------

If this has been difficult for you, please read that again. It seems pretty easy to me.

So what rules were broken? Well, is anyone trying to teach the rest of us? Maybe teaching us about themes or Ayn Rand's philosophy? No? No one is teaching? Ok, let's move on...

A lot of people broke #1. And now its causing issues. What issues? Well, they are breaking rule #2 and #4 and not even knowing it. They are crying innocence. And being defended by those who also read ahead.

Also people are sharing things they read online or read in the past, etc. This isn't the place to give us cliff notes. Copy and paste someone's blog post? No.

Keep in mind, if you make reference to Rand's philosophy or her other books, or even what she meant, then you are relying on things outside these chapters to draw those conclusions. That's not ok.

Why isn't that ok Biz?

Well, as an example, I DIDN'T KNOW AYN RAND'S DEFINITION OF ALTRUISM!

Ok, sorry, lost my head there. Good BizyCop is back. And having been exposed to just 6 chapters of her body of work, which is only what, like 1.79% of her written work, it is way way way to early for me to be able to draw such a conclusion. I had only just started to consider what she actually means about altruism. And along comes someone reading online and citing sources.

@lludwig , my knowing what Rand means by altruism will definitely impact how I approach the rest of this book. You may not have been trying to tell me what to think, but you absolutely did tell me what to think. You left no room for doubt. I can't ignore it, I've already read it.

I won't shoot the messenger, but only because I put down my nerf gun for this post. Mistakes happen, just learn from it.

And you aren't the only one, I'm not trying to pick on you, yours was just the longest discussion, and to me, the best example of what could go wrong trying to discuss.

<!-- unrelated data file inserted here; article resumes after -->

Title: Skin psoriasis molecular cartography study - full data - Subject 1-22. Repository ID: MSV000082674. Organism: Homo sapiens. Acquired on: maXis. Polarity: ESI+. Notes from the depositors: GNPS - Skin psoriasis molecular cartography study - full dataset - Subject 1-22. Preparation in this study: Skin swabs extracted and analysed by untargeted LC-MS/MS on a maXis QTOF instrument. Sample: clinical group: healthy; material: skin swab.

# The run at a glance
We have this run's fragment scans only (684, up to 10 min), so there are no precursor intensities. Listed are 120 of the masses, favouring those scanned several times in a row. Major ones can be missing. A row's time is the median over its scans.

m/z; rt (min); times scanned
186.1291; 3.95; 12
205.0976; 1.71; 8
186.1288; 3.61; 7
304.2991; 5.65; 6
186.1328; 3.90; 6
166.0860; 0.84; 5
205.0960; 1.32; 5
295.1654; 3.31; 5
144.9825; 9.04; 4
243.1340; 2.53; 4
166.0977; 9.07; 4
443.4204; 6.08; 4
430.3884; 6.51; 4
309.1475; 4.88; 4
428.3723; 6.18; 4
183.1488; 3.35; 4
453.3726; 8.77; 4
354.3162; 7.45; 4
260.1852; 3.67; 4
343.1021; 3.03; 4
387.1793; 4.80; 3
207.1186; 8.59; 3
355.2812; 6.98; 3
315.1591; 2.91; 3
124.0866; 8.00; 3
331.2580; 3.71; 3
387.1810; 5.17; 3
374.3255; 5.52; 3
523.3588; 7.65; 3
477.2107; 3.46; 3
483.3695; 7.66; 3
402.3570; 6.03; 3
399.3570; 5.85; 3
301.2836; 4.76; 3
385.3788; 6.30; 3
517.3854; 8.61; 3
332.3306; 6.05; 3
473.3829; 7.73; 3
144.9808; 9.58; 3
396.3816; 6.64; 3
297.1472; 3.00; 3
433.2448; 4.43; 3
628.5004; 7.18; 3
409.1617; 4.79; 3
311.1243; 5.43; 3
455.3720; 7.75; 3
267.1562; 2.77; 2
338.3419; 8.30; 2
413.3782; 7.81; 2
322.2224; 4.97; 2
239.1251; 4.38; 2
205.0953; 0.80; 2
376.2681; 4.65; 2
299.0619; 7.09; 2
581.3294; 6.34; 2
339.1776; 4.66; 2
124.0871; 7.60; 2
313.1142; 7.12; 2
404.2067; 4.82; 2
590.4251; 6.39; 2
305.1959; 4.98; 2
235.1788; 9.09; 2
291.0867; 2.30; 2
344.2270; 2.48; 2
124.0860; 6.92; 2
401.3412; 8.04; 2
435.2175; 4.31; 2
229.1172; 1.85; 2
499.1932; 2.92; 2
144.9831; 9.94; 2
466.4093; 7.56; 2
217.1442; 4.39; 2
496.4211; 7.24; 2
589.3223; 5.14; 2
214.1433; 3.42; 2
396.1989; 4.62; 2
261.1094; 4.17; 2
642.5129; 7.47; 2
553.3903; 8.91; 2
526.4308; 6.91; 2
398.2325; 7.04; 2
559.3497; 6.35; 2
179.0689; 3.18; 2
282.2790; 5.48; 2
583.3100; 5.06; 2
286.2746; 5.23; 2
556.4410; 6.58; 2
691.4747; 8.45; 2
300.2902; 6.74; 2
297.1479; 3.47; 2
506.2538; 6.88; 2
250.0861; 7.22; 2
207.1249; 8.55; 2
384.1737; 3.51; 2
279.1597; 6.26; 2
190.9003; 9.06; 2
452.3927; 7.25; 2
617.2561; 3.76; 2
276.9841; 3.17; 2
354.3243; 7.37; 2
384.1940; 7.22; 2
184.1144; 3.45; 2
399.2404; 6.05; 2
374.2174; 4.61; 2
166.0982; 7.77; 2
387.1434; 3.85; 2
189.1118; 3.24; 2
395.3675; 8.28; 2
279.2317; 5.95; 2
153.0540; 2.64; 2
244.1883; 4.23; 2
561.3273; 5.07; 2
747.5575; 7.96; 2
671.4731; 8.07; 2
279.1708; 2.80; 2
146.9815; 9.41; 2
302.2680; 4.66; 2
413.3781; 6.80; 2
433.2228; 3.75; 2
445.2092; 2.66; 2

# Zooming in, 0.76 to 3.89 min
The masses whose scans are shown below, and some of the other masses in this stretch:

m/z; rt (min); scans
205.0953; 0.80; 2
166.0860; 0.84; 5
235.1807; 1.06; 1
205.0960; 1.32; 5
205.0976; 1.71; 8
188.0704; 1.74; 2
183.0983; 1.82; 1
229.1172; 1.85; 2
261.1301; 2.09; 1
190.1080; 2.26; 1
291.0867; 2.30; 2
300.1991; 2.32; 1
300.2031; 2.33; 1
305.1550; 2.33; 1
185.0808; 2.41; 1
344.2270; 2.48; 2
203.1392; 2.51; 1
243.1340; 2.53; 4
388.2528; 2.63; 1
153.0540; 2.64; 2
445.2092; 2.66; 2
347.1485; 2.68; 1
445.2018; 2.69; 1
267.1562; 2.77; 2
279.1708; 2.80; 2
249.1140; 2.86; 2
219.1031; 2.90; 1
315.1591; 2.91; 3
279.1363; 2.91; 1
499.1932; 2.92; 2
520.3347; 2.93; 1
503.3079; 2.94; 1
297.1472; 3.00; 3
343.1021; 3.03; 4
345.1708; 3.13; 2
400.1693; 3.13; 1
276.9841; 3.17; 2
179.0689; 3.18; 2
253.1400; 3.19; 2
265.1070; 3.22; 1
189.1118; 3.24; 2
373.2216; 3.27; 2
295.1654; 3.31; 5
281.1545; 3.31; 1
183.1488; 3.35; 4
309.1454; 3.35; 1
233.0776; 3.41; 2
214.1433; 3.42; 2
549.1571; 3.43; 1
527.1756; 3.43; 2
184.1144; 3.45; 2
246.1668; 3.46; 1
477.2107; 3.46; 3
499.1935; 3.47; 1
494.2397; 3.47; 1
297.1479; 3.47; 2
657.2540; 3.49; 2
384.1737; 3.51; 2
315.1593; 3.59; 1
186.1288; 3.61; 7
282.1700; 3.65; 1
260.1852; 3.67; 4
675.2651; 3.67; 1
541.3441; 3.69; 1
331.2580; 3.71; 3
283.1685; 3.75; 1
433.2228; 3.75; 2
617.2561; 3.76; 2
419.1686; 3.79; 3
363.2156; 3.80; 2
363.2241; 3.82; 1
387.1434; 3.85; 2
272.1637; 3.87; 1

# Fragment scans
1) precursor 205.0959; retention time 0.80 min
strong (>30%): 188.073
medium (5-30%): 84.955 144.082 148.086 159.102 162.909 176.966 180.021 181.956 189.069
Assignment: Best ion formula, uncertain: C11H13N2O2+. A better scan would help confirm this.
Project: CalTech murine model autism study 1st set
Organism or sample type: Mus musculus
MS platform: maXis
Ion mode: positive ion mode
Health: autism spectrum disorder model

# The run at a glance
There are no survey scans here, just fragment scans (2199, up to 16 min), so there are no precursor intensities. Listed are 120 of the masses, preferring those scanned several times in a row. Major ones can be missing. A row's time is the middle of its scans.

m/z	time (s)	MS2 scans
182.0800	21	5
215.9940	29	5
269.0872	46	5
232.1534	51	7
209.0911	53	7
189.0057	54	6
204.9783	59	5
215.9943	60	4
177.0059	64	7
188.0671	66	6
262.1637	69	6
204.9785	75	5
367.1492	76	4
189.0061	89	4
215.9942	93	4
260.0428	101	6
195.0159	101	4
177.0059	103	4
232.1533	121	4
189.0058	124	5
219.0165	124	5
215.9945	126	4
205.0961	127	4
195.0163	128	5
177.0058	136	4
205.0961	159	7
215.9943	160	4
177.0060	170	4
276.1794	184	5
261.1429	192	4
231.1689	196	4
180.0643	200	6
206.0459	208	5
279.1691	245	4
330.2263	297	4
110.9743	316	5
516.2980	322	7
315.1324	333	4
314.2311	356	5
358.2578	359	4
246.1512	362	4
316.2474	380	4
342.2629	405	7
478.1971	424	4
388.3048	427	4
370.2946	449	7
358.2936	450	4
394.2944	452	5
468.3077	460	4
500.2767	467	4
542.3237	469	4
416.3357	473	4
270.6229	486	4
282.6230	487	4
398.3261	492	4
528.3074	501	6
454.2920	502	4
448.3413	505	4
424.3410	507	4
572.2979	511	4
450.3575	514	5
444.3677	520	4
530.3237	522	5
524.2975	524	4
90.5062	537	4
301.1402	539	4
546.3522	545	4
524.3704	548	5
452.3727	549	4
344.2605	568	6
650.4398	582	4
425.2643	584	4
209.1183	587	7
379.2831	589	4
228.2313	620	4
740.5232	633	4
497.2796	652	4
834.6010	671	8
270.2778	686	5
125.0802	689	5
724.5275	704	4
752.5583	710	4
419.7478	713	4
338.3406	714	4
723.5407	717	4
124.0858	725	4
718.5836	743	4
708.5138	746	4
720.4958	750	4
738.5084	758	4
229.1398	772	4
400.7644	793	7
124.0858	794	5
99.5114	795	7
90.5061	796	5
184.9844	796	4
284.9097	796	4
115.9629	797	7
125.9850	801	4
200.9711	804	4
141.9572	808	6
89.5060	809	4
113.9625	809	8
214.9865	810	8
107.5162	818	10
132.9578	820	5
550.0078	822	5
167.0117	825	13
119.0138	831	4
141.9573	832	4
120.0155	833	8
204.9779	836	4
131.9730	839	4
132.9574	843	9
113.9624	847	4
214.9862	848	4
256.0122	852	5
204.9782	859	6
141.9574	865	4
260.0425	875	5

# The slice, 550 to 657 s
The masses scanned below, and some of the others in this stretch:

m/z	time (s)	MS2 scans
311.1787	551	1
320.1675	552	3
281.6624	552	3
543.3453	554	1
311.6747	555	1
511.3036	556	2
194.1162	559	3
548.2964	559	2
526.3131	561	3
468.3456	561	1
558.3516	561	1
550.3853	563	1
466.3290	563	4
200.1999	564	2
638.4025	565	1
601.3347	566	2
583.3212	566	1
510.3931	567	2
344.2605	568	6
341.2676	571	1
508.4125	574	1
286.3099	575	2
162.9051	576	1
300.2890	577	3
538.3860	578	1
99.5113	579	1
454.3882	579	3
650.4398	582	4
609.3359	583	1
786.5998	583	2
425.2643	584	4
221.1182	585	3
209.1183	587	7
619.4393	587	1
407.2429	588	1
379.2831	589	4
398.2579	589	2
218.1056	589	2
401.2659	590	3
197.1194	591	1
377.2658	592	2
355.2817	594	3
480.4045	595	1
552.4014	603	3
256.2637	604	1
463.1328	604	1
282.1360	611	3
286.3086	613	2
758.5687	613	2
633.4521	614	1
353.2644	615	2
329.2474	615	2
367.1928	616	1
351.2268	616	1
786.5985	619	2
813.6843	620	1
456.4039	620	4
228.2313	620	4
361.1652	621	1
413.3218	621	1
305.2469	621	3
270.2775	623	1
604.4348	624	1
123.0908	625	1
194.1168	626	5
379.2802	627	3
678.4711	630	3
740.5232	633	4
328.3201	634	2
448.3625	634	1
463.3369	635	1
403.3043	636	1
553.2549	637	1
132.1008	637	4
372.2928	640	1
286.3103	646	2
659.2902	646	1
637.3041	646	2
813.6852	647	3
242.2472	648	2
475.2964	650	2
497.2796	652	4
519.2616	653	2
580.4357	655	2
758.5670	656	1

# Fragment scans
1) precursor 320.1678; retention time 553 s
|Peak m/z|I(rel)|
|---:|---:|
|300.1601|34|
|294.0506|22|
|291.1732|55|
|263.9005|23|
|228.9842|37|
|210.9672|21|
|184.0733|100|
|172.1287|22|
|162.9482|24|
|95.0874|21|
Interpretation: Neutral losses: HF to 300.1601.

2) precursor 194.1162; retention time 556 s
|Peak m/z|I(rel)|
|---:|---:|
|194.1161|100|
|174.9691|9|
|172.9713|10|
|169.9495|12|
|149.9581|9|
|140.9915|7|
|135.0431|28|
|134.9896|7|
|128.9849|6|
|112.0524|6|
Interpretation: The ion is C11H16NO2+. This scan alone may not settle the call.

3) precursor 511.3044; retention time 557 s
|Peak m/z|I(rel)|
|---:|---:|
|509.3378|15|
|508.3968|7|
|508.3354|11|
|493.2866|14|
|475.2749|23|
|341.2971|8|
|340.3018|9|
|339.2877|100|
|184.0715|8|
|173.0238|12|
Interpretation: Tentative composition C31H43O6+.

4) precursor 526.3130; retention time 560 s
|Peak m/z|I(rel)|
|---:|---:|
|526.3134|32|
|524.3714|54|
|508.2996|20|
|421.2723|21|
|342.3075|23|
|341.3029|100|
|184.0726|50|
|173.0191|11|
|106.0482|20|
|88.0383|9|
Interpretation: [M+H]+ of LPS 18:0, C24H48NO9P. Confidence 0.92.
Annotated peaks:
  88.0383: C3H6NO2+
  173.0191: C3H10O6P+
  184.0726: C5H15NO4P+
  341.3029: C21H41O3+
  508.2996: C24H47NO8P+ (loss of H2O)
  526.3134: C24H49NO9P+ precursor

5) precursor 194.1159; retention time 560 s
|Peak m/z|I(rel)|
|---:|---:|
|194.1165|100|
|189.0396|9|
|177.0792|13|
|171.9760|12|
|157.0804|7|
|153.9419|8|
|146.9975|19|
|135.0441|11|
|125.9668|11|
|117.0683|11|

So what do we do?

First off, this isn't that hard. Here's a vision statement.

To quote @Bekit "For those of you who have already read the book before and can't "wonder about stuff" because you already know how things will unfold, please try to preserve the mystery for us who haven't gotten there yet."

How?

Well, look at how @Kak does it. Pop in, memes or asks a quick question and boom, 3 pages of discussion. Ok we can't all be Kak.

So for one, don't share other people's ideas, opinions, or words.

This includes Ayn Rand herself. Don't speak for her. Speak only for you. Only share your thoughts or feelings. It's in the rules, not that hard.

If you are copying and pasting, it probably isn't your thoughts or feelings. (I hope it is obvious I am not referring to the headlines posts we're sharing, even I did one of those.)

Some other tips:

Ask yourself, do I know this for a fact (about Rand, her philosophy, or the themes of the book)? If it is a fact in your mind, it might cross the line. See you probably only know this as a fact because you have read more than just these 6 chapters. And rule #4 says only discuss the chapters we've read.